Introducing JPA and Hibernate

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In the IT world linked to Java, especially in the IT consultancy, non-professionals often associate terms such as Hibernate, JPA, like a programming language (with a lot of horrors).
The reality is different let’s try to introduce what exactly is the JPA specification, and how Hibernate is connected to it.


JPA (literally Java Persistence API) is one of the Java Enterprise Edition specifications (from 2018 it is called Jakarta EE), essentially a part of a whole series of APIs that the developer communities adhering to the Java Community Process (JCA), develop new features or simply changes and deletions of the components that are used in the JEE ecosystem. Other examples of API can be EJB, Servlet, JSP, JNDI, etc …
In our case, JPA specification has been created to manage data layer operations, but it needs to be implemented by another external component. Currently, there are several different implementations on the market and one of these is Hibernate.


Hibernate (born in 2001) is a framework for managing interactions with a database. In the early years of life, Hibernate was not related to the specifications of the Java Enterprise Edition (at the time it was written J2EE), but it was simply a separate component.

The operation is quite simple, the framework allows you to build simple Java classes. Entities that represent a data model belonging to a relational database (each Entity is connected to a Table DB) through the object-oriented approach, adding the possibility to create queries without writing instructions in SQL to perform read and write operations but using commands in Java.
Hibernate is also called Object-Relational Mapping (ORM).

Let’s see a simple example:

  @Table(name = "book") 
  public class Book { 

    @Id @GeneratedValue(strategy = GenerationType.IDENTITY) 
    @Column(name = "id") 
    private Integer id; 

    @Column(name = "title") 
    private String title; 

    private Integer author;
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As you can see, without going into too much detail, you can read the annotations @Table, @Entity, and @Column) which are used by Hibernate to understand which table the class should be bound.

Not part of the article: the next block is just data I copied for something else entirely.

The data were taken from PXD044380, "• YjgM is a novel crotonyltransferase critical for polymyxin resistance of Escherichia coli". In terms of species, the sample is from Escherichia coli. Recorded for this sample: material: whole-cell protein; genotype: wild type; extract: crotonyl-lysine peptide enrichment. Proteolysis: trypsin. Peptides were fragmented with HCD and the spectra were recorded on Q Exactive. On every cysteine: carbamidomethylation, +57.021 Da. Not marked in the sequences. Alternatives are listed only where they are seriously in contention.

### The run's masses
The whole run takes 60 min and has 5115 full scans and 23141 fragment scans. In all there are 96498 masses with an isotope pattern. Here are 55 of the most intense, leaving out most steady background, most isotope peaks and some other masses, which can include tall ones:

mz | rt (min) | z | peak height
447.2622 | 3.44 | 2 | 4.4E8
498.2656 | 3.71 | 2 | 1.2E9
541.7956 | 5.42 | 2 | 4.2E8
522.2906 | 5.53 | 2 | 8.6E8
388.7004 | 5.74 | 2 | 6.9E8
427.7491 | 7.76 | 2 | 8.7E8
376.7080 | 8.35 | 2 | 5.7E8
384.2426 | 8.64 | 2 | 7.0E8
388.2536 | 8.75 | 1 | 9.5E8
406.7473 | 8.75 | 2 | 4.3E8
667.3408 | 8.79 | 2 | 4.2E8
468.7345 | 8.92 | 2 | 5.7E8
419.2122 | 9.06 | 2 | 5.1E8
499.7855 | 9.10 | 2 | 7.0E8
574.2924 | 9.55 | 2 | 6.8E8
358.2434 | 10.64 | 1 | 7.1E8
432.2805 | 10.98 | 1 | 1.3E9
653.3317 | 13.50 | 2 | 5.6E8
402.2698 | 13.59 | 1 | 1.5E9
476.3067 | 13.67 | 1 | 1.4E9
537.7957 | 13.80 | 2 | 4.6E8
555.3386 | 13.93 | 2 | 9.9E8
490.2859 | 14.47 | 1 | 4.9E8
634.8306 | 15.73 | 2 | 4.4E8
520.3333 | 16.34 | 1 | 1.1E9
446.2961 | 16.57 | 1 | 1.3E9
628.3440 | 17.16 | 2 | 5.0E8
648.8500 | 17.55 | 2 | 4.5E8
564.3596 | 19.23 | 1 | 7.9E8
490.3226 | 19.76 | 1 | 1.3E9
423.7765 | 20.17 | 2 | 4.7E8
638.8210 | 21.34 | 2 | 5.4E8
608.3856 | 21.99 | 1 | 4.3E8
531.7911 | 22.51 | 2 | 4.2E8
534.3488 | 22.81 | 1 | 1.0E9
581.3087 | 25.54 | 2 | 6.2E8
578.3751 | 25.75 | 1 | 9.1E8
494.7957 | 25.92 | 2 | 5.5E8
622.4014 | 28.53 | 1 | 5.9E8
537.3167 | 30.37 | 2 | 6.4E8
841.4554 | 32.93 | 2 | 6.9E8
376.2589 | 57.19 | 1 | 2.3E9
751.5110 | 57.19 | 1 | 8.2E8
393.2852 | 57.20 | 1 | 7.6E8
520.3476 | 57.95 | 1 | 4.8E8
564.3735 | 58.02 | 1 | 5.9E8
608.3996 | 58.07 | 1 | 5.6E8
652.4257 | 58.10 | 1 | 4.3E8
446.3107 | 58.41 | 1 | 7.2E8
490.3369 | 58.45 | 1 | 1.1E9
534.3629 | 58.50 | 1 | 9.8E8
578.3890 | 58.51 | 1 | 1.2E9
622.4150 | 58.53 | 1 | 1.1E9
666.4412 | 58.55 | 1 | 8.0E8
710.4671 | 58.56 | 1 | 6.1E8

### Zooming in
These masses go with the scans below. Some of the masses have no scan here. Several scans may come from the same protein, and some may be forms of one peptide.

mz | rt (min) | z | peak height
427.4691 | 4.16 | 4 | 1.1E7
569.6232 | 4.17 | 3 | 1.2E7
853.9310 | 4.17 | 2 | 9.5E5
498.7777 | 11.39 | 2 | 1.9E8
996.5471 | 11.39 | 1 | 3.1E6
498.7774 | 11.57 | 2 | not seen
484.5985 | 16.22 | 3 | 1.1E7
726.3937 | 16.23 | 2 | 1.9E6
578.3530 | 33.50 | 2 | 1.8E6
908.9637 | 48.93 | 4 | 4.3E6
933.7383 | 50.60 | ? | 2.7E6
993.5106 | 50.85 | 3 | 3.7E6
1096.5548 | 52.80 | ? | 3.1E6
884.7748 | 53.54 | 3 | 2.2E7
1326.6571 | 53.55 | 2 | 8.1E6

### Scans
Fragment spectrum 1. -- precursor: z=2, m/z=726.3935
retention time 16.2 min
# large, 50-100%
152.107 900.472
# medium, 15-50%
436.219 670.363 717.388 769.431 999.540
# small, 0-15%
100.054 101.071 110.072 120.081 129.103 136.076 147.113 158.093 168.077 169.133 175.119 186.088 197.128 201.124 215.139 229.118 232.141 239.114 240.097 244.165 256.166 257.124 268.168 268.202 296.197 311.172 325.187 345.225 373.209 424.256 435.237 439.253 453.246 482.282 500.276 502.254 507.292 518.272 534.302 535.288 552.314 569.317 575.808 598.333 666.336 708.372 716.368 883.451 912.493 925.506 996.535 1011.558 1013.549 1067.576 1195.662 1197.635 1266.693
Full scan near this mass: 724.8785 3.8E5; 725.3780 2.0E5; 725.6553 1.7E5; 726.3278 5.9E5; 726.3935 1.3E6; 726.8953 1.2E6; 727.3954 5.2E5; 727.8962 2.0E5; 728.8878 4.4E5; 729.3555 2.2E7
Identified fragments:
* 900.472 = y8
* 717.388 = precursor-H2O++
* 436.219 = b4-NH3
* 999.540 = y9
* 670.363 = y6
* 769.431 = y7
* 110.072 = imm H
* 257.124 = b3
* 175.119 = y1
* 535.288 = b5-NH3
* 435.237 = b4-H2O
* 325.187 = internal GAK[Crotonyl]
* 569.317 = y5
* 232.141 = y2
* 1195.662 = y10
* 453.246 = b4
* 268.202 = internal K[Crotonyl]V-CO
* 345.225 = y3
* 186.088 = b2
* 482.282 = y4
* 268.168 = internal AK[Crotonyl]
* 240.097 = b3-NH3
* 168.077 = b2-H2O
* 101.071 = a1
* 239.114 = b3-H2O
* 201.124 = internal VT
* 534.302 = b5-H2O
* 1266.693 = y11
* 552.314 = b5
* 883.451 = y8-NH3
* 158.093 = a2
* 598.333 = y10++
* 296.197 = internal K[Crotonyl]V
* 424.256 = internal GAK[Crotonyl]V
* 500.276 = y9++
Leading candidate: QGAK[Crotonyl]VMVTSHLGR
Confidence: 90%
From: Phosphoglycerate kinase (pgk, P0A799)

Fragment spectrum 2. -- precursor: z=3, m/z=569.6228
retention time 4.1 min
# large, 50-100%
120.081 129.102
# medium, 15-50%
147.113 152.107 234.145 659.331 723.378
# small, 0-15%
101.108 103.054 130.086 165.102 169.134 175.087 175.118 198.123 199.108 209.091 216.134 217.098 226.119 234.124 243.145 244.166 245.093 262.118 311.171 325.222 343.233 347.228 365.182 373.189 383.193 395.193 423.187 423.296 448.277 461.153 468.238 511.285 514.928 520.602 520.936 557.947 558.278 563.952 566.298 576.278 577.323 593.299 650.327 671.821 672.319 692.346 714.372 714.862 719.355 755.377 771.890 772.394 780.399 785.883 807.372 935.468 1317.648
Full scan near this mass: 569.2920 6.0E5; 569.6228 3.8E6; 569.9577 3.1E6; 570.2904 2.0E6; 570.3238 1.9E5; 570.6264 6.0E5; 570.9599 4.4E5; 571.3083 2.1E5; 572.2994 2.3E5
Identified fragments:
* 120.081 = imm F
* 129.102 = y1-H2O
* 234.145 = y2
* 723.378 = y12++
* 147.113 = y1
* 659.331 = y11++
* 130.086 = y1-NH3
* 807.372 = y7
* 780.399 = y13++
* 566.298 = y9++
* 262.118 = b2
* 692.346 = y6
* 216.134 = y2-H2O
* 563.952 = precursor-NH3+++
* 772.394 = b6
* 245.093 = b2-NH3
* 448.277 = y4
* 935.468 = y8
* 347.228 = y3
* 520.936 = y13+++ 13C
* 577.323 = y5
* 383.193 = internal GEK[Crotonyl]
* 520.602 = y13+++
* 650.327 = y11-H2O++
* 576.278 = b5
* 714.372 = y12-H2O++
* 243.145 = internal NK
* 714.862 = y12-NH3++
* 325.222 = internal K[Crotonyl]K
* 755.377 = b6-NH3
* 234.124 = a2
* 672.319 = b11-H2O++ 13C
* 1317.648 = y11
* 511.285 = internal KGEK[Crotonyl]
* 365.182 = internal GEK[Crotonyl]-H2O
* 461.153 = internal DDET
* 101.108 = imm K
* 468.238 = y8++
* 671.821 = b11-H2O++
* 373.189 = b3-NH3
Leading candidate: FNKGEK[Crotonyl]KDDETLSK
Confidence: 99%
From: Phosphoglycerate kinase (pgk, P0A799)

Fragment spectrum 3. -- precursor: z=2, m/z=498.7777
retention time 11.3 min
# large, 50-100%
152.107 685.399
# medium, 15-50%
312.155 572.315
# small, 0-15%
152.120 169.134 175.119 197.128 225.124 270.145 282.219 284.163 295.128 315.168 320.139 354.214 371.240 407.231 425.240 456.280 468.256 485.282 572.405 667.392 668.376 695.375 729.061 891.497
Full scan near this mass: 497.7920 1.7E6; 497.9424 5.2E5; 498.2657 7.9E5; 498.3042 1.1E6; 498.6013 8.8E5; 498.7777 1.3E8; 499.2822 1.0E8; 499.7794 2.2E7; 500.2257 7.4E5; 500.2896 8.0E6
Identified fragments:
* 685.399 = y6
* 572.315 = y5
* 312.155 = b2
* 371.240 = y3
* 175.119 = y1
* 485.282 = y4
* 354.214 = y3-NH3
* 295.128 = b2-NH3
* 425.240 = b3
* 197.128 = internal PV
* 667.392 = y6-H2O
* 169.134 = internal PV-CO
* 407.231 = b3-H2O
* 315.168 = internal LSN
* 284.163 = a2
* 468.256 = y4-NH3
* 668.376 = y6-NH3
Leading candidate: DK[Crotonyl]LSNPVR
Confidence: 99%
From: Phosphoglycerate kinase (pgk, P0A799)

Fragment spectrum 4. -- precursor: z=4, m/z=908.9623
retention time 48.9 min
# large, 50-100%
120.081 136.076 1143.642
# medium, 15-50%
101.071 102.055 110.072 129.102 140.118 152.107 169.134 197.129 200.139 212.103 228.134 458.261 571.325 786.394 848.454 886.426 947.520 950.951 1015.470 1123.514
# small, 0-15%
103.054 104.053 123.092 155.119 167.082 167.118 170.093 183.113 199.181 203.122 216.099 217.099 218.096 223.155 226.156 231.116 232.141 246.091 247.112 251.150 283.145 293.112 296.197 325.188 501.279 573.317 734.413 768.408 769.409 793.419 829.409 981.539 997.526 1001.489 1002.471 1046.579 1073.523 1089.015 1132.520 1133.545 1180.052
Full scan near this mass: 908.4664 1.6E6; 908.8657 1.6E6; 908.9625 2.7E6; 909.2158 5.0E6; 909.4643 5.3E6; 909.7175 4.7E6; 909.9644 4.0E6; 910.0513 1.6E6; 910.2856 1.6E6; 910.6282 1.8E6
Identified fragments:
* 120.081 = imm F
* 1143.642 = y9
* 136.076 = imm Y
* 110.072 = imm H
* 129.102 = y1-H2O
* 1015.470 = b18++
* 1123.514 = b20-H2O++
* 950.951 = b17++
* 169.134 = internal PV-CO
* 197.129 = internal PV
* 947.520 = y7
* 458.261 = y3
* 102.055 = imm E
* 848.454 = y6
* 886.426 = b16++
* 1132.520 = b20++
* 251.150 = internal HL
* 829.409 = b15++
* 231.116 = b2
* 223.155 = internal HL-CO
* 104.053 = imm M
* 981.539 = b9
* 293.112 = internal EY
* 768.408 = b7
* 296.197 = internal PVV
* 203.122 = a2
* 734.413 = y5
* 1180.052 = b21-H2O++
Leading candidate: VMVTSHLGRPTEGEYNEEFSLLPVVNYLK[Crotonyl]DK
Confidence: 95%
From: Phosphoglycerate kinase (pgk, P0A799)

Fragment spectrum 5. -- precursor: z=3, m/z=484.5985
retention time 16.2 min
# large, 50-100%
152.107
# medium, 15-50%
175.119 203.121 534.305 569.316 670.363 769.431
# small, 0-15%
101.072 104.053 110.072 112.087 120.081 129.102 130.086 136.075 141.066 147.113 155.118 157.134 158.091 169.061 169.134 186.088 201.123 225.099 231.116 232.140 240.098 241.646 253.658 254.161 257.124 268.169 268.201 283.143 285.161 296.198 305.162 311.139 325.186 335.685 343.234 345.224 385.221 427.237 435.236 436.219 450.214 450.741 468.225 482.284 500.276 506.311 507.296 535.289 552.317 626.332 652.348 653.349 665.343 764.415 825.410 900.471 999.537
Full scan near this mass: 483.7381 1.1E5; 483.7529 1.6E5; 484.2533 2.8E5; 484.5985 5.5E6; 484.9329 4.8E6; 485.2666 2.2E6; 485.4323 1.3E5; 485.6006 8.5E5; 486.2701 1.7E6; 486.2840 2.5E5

From version 3.2 Hibernate has officially become an implementation that follows the JPA specifications so much that JBOSS, the working group that manages the well-known “Application Server”, has taken it in its custody to bring it to be increasingly compatible with the official specification.


1) Independence from the database, Hibernate is compatible with most products on the market (both relational and non-relational).

2) Support for HQL, we can write unique queries for each type of database using this dialect which greatly simplifies the life of the programmer.

3) Ideal for large projects where there is a need to manage many relationships between tables supporting relationships One-to-one, one-to-many, many-to-one, many-to-many.

4) Lazy loading support. Whenever we manage an entity that owns many objects, we can decide not to immediately get the child elements.


1) Performance. Using a tool that has many features has a cost in terms of performance, and this will certainly make your application slower. If you are dealing with projects that communicate a bunch of times with a database, perhaps Hibernate is not the right solution.

2) The high learning curve for mastering the best of the tool.


In today’s industrial world of software, ORMs are widely used to more easily manage projects of a certain size, especially where there is a need to use a tight coupling between a Java component and a DB table. There are many other ways to implement an ORM in Java, or you can simply use JDBC if your project is small in size without adding additional complexity.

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